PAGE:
Notes from the Perimeter

Tuesday, November 17, 2009

Walks of Life

It’s Saturday night, September 26, at the Washington Convention Center and my feet hurt. I’ve been standing for two hours, first in a motley group, then up against a wall, then in a straggly line of folks waiting desperately to find out if we’ll actually gain admission as press to the Congressional Black Caucus awards dinner, the highlight of the annual Legislative Conference. It’s a big deal since President Obama is scheduled to speak and that dinner is the party to attend, certainly in DC if not in the entire world. One woman is so anxious that when a fellow reporter taps her on the shoulder to inquire where she got her glitzy handbag on wheels, she screams, “Don’t touch me! I need to get through this!” Oh yeah, collectively we’re on tenterhooks and my personal feet are on fire.

This is my first time being vetted by the Secret Service and it’s an eye-opener. Earlier in the day we emailed our names, DOBs and social security numbers for initial clearance. Those of us who leapt that hurdle presented ID, submitted to body searches and allowed dogs to sniff our equipment. Now we’re marched in a pod to the hall where the gala is getting underway. Every attendee must pass through one of the numerous security checkpoints set up to streamline the process. Since the President will be in the house there is no latitude for latecomers: doors will be locked at 7:00 precisely and even ticketed stragglers will be out in the cold.

As we troop through the glittering masses, I envision being escorted to one of the softly lit, flower-strewn tables, where a comfy chair and nice big glass of wine await but we’re told sternly that the party is for guests only, not for us working stiffs: even resting momentarily at a verboten table is cause for ejection. It’s not easy being us.

The press area is a row of chairs along the far wall where we park our equipment, move in groups to take photographs, and compose our stories. One woman has brought a sandwich. Most of my fellows are in casual clothes; however, I’m dressed to the nines in my black silk Vera Wang and torturous neon purple stilettos. The reason? I have a secret weapon in my purse: a ticket to the gala, which I bought as insurance in case I didn’t make the press corps cut. Now that I know how nonexistent the press amenities are, I plan to use it. My heels might be excruciating but they’re purposeful: I get to walk in the shoes of both reporter and guest. (I also get to find out what kind of dinner $750 buys.)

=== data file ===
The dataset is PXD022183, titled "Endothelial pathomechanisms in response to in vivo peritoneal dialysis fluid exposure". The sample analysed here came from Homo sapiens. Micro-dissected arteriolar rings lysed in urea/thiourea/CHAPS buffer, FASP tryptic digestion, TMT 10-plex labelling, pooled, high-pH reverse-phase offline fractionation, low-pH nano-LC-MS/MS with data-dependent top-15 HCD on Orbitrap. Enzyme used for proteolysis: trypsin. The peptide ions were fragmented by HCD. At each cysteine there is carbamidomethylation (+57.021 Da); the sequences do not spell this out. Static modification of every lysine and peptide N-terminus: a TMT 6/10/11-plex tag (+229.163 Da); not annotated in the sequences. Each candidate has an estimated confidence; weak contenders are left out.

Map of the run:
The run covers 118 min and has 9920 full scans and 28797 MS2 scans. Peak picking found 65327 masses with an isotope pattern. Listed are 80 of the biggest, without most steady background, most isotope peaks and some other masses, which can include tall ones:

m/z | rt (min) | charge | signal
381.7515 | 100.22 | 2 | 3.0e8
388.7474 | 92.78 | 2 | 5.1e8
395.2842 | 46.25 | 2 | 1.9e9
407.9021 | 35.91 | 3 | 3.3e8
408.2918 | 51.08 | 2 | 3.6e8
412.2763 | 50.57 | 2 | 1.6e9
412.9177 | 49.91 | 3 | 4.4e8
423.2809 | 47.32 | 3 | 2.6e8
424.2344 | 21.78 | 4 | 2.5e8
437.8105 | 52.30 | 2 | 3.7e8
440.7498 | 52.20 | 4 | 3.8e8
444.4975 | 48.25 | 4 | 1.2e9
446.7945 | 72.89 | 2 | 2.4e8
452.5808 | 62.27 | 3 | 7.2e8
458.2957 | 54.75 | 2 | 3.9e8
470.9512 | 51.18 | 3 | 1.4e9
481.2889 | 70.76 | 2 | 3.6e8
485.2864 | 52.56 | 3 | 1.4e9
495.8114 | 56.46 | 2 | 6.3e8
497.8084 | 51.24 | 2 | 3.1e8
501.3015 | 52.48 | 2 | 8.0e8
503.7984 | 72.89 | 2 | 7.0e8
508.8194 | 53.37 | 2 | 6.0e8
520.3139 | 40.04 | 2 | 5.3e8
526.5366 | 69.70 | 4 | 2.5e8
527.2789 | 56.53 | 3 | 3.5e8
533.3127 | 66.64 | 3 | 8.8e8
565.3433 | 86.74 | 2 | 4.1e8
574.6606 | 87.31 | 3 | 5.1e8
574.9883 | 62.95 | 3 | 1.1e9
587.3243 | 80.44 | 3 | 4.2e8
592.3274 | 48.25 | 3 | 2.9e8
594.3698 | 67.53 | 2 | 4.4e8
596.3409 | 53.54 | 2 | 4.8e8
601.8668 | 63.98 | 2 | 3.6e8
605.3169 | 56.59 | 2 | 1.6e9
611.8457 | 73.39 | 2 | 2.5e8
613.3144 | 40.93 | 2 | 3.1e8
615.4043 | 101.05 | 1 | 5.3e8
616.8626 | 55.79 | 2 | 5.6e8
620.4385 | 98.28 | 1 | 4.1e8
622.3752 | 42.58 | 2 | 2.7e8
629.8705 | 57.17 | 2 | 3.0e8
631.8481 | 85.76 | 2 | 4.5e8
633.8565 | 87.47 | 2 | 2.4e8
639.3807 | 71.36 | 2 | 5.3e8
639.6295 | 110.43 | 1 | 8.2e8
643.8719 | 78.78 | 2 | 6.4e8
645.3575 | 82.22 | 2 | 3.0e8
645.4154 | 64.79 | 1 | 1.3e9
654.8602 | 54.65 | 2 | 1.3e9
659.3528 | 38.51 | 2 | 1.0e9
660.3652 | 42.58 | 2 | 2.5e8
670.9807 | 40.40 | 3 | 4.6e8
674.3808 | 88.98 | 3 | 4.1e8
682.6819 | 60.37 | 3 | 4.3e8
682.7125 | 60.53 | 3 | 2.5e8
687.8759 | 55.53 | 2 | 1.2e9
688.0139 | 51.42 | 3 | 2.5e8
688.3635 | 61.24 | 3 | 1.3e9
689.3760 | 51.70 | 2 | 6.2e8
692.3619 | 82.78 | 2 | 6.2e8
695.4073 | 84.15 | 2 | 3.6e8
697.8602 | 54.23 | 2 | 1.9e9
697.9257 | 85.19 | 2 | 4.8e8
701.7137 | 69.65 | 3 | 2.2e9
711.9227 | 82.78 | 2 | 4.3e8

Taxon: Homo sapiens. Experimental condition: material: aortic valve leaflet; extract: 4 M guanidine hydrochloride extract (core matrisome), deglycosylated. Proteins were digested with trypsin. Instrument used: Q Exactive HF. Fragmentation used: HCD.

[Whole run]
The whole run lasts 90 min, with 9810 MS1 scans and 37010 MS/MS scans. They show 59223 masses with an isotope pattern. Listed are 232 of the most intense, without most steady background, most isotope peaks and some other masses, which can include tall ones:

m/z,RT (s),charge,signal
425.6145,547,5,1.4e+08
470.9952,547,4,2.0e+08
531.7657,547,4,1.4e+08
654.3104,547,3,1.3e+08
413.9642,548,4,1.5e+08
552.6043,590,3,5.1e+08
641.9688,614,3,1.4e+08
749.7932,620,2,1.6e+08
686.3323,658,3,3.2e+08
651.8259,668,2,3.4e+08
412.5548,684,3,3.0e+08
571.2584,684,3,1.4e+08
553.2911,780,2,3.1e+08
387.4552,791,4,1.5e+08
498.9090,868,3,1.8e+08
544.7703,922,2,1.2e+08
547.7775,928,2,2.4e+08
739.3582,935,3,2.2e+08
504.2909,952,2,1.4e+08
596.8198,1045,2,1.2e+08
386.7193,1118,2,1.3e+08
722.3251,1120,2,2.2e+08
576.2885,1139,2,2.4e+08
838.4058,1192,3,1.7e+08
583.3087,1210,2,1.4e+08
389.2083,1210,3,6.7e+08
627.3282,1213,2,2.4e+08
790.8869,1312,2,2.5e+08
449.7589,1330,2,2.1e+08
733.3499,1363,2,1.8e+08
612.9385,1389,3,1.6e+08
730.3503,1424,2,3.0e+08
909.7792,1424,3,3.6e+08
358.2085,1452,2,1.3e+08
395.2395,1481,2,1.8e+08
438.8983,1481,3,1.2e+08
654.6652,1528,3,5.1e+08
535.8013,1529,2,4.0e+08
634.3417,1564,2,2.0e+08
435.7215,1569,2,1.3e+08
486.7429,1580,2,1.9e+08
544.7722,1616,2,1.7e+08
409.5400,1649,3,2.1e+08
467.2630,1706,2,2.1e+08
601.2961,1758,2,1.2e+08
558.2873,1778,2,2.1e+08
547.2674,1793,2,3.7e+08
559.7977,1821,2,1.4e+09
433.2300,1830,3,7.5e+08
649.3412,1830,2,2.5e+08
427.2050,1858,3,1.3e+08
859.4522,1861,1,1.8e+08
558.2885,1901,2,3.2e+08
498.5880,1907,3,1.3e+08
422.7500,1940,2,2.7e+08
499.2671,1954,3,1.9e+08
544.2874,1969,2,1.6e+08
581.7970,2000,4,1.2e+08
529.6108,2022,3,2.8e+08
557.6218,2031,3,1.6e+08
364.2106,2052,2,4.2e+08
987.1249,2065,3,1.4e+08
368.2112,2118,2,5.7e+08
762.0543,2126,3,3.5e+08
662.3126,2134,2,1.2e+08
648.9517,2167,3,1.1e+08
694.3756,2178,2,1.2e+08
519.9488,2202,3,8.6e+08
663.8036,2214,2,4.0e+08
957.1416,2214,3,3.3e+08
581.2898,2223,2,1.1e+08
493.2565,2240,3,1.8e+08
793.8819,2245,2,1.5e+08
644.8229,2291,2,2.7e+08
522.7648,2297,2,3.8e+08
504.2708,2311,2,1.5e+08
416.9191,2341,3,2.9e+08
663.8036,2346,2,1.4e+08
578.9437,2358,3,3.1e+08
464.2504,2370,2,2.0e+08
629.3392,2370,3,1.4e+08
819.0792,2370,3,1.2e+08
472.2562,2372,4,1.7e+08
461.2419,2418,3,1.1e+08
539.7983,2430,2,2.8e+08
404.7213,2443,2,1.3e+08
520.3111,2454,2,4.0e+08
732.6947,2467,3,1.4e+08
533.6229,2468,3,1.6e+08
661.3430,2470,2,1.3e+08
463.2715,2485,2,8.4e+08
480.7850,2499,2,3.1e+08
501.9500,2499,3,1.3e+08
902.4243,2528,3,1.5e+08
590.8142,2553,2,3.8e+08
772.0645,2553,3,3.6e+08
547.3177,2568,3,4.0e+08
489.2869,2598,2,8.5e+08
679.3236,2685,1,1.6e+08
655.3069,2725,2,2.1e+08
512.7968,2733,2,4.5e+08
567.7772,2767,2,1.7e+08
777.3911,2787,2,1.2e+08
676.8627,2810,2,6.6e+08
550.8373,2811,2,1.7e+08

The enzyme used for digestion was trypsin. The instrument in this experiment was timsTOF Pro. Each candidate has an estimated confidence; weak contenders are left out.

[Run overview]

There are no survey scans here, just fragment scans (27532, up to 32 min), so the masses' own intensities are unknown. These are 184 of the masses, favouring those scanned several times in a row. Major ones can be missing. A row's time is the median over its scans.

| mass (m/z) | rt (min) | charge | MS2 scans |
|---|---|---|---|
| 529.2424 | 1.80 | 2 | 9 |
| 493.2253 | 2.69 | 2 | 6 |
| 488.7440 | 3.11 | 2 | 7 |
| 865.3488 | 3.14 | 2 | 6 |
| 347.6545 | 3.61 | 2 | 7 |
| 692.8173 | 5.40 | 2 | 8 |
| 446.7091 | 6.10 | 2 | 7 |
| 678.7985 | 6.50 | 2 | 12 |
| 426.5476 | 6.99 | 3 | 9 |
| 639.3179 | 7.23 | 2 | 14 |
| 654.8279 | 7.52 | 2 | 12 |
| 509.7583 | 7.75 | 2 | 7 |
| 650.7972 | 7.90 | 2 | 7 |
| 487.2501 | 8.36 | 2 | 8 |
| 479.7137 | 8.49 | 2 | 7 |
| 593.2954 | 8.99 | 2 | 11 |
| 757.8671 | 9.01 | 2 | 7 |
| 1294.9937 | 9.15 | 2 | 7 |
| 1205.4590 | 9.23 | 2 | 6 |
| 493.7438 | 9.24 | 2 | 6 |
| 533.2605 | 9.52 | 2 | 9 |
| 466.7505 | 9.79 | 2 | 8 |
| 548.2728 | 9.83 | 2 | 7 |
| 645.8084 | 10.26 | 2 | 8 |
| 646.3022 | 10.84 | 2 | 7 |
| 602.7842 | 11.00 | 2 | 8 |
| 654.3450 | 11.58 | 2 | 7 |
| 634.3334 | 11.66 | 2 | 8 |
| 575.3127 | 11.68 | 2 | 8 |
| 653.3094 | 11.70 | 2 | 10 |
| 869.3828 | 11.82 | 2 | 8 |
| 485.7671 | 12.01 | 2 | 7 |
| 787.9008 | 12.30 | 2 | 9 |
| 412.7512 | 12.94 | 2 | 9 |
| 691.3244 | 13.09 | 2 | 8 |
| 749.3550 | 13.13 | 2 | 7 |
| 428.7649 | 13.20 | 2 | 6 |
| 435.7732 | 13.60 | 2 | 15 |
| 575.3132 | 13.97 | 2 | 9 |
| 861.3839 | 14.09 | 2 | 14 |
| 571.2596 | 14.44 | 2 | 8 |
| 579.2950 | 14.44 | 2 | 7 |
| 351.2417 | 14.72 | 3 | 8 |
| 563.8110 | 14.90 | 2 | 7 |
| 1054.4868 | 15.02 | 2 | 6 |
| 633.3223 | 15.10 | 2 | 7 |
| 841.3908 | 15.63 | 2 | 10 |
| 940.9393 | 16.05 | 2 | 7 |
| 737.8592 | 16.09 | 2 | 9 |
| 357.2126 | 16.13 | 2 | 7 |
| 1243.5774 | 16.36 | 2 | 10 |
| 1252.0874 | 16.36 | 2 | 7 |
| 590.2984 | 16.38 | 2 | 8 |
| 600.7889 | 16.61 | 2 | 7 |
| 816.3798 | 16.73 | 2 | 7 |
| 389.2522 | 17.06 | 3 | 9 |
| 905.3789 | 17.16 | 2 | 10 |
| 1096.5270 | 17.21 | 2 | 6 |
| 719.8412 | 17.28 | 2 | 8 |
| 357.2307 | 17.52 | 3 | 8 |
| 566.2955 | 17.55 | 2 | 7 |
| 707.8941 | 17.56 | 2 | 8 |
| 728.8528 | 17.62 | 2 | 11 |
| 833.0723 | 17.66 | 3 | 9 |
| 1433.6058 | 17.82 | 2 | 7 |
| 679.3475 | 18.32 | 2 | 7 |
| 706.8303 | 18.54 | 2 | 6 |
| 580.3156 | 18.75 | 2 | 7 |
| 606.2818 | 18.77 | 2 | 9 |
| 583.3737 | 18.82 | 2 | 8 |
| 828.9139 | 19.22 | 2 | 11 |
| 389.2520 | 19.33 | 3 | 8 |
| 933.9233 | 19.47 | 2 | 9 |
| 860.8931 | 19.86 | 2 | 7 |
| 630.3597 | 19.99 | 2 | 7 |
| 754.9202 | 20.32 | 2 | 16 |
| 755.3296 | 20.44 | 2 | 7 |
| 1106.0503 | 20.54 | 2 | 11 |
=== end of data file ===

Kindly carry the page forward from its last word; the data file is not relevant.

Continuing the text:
President Obama gives an eloquent speech about the need for health care reform and reminds this audience with its collective history of oppression, marginalization and defiance that we all must rise together to demand, as a human right, access to affordable care. Patrick Kennedy, accepting an award in his father’s honor, suddenly channels Teddy in an impassioned, thrilling plea for civil discourse about the issues that most divide us.

The night is filled with stars: movie icons and political luminaries, generals and ambassadors, heads of state and kings of commerce. But for me, the most impressive of all are the women, especially the elderly women, who have come in their jeweled, feathered hats and sequined jackets, whose feet have carried them through lifetimes of hatred, struggle, and survival to arrive, finally, at this night, where one of their own stands at the presidential podium.

Earlier in the weekend, during a party to support the Thurgood Marshall Scholarship Fund, I couldn’t bear it any longer. In the middle of the dance floor I took off my shoes. All around me, women young and old smiled and nodded: the sisterhood of throbbing bunions and abused arches.

But my feet have not suffered the journey that these elderly women had to take, those marches of freedom and endurance. Tonight they walk into this hall of privilege, to seats at the table they have bought with the currency of courage, in sensible shoes as befits the durable feet of old women. No, they don’t need high heels to stand tall.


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